J.A.W. in San Francisco, CA, writes: Climate change science questioner K.J. of Roanoke, VA asks "What does the science actually say?" For the curious non-specialist, I often steer folk to climate.nasa.gov for simple, well-informed explanations and illustrations. The info hiding behind the big buttons "Evidence," "Causes," and "Effects" is excellent, debunking things like the sunspot myth in one chart. Further, the modestly-paid NASA scientists (whose mission has shifted to studying planet Earth in recent decades) are generally not oriented to "money or power," which K.J. correctly surmises can induce bias.
C.J. in Boulder, CO, writes: I can't let the letter from K.J. get by without a response. I'll pass for now on the misrepresentation of scientists, geology, and climate science (feel free to go to realclimate.org or similar sites for information and links). I will say that a degree in meteorology is not a degree in climate science any more than a degree in journalism is a degree in history. Climate science has not been a substantial part of degree programs aimed at turning out forecasters until fairly recently.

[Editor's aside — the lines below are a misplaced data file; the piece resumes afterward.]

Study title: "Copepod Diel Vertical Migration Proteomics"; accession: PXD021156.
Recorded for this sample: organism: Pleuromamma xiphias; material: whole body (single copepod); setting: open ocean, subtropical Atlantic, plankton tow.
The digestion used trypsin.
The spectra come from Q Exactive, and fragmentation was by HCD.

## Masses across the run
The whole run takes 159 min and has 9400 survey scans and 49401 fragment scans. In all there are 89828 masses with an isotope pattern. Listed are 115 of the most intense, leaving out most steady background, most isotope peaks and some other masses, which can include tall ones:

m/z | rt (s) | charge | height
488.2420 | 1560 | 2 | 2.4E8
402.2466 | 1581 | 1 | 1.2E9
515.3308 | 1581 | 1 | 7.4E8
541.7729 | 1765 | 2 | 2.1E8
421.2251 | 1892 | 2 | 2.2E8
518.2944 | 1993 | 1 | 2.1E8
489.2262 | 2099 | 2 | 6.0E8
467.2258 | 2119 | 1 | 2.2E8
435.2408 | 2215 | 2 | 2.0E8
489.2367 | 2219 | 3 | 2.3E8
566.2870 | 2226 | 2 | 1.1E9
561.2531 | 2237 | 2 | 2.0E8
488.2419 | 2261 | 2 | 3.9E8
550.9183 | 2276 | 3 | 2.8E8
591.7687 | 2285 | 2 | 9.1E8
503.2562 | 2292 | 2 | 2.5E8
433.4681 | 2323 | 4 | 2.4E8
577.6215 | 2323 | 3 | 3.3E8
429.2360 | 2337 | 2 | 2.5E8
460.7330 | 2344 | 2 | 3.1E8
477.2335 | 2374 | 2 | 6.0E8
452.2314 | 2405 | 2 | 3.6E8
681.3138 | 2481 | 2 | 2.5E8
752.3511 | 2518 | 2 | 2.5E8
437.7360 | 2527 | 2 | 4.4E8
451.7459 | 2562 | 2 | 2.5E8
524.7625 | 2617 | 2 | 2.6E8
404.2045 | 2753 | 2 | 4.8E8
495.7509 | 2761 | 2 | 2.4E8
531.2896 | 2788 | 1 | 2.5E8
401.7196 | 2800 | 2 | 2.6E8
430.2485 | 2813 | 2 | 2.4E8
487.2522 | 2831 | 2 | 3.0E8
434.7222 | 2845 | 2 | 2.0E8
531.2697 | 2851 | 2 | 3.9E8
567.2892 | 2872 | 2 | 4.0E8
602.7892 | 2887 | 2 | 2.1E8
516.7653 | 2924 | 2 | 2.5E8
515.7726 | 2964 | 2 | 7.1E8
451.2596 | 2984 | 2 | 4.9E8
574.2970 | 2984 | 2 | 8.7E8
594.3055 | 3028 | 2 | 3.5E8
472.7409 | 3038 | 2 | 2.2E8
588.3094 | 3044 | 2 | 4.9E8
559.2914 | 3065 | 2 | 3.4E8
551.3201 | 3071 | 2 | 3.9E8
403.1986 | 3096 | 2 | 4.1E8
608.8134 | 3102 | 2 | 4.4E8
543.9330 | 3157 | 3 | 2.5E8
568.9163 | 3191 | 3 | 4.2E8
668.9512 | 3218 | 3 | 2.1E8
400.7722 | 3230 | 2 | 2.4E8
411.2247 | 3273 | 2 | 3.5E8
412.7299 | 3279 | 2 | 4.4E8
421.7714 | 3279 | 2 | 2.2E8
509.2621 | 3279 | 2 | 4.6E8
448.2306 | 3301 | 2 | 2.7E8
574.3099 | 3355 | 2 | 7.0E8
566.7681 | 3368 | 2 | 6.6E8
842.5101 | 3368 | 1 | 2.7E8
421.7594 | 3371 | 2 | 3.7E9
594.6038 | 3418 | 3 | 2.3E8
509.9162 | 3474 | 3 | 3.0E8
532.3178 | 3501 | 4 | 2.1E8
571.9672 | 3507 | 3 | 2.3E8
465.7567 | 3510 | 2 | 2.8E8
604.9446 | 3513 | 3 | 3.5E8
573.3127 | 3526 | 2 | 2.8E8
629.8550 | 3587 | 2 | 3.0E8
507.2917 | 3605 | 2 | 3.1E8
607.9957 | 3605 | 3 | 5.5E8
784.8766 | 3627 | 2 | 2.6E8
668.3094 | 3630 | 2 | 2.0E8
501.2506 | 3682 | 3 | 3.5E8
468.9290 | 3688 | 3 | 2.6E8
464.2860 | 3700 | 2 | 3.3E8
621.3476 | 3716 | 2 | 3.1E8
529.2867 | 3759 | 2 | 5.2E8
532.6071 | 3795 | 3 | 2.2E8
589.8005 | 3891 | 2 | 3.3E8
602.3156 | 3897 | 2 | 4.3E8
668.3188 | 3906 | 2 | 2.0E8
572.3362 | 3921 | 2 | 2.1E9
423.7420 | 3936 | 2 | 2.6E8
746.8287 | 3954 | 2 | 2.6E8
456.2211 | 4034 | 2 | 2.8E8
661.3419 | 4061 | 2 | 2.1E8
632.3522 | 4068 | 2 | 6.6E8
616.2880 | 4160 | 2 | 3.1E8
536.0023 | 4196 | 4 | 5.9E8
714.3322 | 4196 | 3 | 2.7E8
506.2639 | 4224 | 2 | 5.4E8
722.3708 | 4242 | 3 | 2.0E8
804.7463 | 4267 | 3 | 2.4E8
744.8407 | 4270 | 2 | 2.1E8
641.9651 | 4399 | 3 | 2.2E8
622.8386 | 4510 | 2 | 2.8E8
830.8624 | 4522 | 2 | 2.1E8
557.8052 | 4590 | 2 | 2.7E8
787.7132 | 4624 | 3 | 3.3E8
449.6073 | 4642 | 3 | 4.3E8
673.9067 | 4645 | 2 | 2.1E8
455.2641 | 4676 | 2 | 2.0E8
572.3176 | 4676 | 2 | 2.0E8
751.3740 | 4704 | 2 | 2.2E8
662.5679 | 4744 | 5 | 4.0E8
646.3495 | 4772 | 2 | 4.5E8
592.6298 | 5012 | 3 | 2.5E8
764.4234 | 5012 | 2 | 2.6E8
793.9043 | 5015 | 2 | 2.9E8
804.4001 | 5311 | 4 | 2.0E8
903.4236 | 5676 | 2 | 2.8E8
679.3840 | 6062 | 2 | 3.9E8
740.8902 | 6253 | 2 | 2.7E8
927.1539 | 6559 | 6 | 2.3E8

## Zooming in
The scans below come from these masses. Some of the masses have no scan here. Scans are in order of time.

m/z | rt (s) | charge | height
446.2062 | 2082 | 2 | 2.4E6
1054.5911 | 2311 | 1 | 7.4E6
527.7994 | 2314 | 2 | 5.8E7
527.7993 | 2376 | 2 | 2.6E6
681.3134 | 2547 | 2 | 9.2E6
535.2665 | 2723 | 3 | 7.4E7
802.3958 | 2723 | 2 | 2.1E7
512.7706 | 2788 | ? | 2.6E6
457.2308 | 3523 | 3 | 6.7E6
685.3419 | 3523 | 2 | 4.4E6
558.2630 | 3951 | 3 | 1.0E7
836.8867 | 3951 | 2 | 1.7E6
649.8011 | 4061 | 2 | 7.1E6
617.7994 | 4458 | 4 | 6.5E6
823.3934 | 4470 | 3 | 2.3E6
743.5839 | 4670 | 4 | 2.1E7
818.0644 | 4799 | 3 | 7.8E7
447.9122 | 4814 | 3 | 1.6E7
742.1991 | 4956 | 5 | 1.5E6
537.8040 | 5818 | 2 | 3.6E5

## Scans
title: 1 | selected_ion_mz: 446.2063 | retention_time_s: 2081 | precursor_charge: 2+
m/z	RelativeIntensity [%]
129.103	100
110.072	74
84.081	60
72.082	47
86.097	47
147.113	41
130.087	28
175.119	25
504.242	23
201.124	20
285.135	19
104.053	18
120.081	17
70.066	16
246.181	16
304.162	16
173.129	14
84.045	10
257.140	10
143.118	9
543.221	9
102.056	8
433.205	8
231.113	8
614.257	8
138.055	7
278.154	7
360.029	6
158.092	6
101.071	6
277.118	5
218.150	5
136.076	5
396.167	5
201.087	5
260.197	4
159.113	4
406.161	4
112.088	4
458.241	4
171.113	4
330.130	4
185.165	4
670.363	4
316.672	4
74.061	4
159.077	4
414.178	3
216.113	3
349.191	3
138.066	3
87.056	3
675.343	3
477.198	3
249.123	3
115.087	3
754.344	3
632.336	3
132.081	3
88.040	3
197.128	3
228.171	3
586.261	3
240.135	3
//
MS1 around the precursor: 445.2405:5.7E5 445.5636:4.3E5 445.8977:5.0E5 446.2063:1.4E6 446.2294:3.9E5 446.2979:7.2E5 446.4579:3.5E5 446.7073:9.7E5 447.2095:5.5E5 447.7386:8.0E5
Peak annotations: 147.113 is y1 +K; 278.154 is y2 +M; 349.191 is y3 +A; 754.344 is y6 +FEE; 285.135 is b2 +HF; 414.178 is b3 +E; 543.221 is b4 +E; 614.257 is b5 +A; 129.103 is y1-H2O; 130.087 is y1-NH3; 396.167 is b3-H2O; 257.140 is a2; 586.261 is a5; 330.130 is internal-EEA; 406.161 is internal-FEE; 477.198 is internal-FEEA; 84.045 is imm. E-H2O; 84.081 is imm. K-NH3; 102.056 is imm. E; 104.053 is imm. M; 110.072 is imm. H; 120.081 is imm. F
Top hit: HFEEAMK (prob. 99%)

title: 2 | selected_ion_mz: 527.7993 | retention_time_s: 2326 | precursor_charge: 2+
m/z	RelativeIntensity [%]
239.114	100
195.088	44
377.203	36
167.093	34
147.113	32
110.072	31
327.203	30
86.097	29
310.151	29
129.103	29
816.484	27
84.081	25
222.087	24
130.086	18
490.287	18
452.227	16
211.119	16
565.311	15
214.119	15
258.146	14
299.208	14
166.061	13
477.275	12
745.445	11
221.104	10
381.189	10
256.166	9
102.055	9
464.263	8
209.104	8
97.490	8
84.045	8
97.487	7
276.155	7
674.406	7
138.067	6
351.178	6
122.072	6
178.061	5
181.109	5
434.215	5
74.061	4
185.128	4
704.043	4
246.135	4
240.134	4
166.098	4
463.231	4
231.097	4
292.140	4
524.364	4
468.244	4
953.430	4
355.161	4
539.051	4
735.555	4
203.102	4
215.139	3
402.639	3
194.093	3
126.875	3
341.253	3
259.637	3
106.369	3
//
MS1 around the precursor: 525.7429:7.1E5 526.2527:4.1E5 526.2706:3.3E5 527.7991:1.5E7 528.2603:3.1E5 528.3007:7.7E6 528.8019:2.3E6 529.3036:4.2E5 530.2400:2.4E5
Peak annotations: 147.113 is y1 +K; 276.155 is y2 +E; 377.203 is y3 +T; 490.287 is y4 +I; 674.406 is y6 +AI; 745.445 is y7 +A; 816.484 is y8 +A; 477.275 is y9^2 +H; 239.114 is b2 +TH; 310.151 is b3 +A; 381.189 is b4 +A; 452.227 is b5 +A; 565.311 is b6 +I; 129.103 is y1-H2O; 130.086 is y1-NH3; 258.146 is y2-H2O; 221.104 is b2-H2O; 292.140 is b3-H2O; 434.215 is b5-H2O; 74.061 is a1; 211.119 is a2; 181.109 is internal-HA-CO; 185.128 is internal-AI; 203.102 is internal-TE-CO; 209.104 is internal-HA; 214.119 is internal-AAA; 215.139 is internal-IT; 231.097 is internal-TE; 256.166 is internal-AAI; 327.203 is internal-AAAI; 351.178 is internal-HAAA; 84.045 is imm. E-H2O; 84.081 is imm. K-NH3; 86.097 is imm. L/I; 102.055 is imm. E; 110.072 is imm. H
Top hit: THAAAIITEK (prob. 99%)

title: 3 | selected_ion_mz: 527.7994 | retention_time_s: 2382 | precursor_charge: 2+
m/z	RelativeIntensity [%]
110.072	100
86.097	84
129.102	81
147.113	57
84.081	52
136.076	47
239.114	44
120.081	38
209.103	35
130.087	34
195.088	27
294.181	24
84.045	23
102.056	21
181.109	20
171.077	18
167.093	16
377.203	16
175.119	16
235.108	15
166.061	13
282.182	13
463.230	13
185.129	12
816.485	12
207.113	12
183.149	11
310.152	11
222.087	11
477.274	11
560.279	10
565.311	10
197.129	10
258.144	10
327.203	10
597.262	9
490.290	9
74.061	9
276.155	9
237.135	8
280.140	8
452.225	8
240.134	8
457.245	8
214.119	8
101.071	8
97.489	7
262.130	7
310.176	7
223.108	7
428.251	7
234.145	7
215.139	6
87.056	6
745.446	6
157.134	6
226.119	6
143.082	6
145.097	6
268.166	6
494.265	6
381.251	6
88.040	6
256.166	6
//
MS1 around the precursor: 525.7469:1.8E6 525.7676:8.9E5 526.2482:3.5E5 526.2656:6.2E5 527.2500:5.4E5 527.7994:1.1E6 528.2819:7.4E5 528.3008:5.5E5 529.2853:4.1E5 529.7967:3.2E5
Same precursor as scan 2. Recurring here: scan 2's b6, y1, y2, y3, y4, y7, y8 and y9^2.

Anyways, the phrase that I hate is "encouraging people for 15+ years to do their own research." And just what background and experience do people have in "doing their own research"? If you haven't written a scientific review paper that went through peer review, you really haven't been schooled in all the ins and outs of really doing literature research. Most publishing scientists have at some point been through that mill. What is it about science that makes people think they can be better than people who spend their lives working on it? After all, most of the folks who drive cars can't fix them, and most of the folks who fix cars can't build them, and even most of the folks who build cars can't design them, so why would we have a bunch of random drivers decide how to build a car? It's a free country, so you can believe what you want, but the price of "doing your own research" is often finding claptrap that feels right.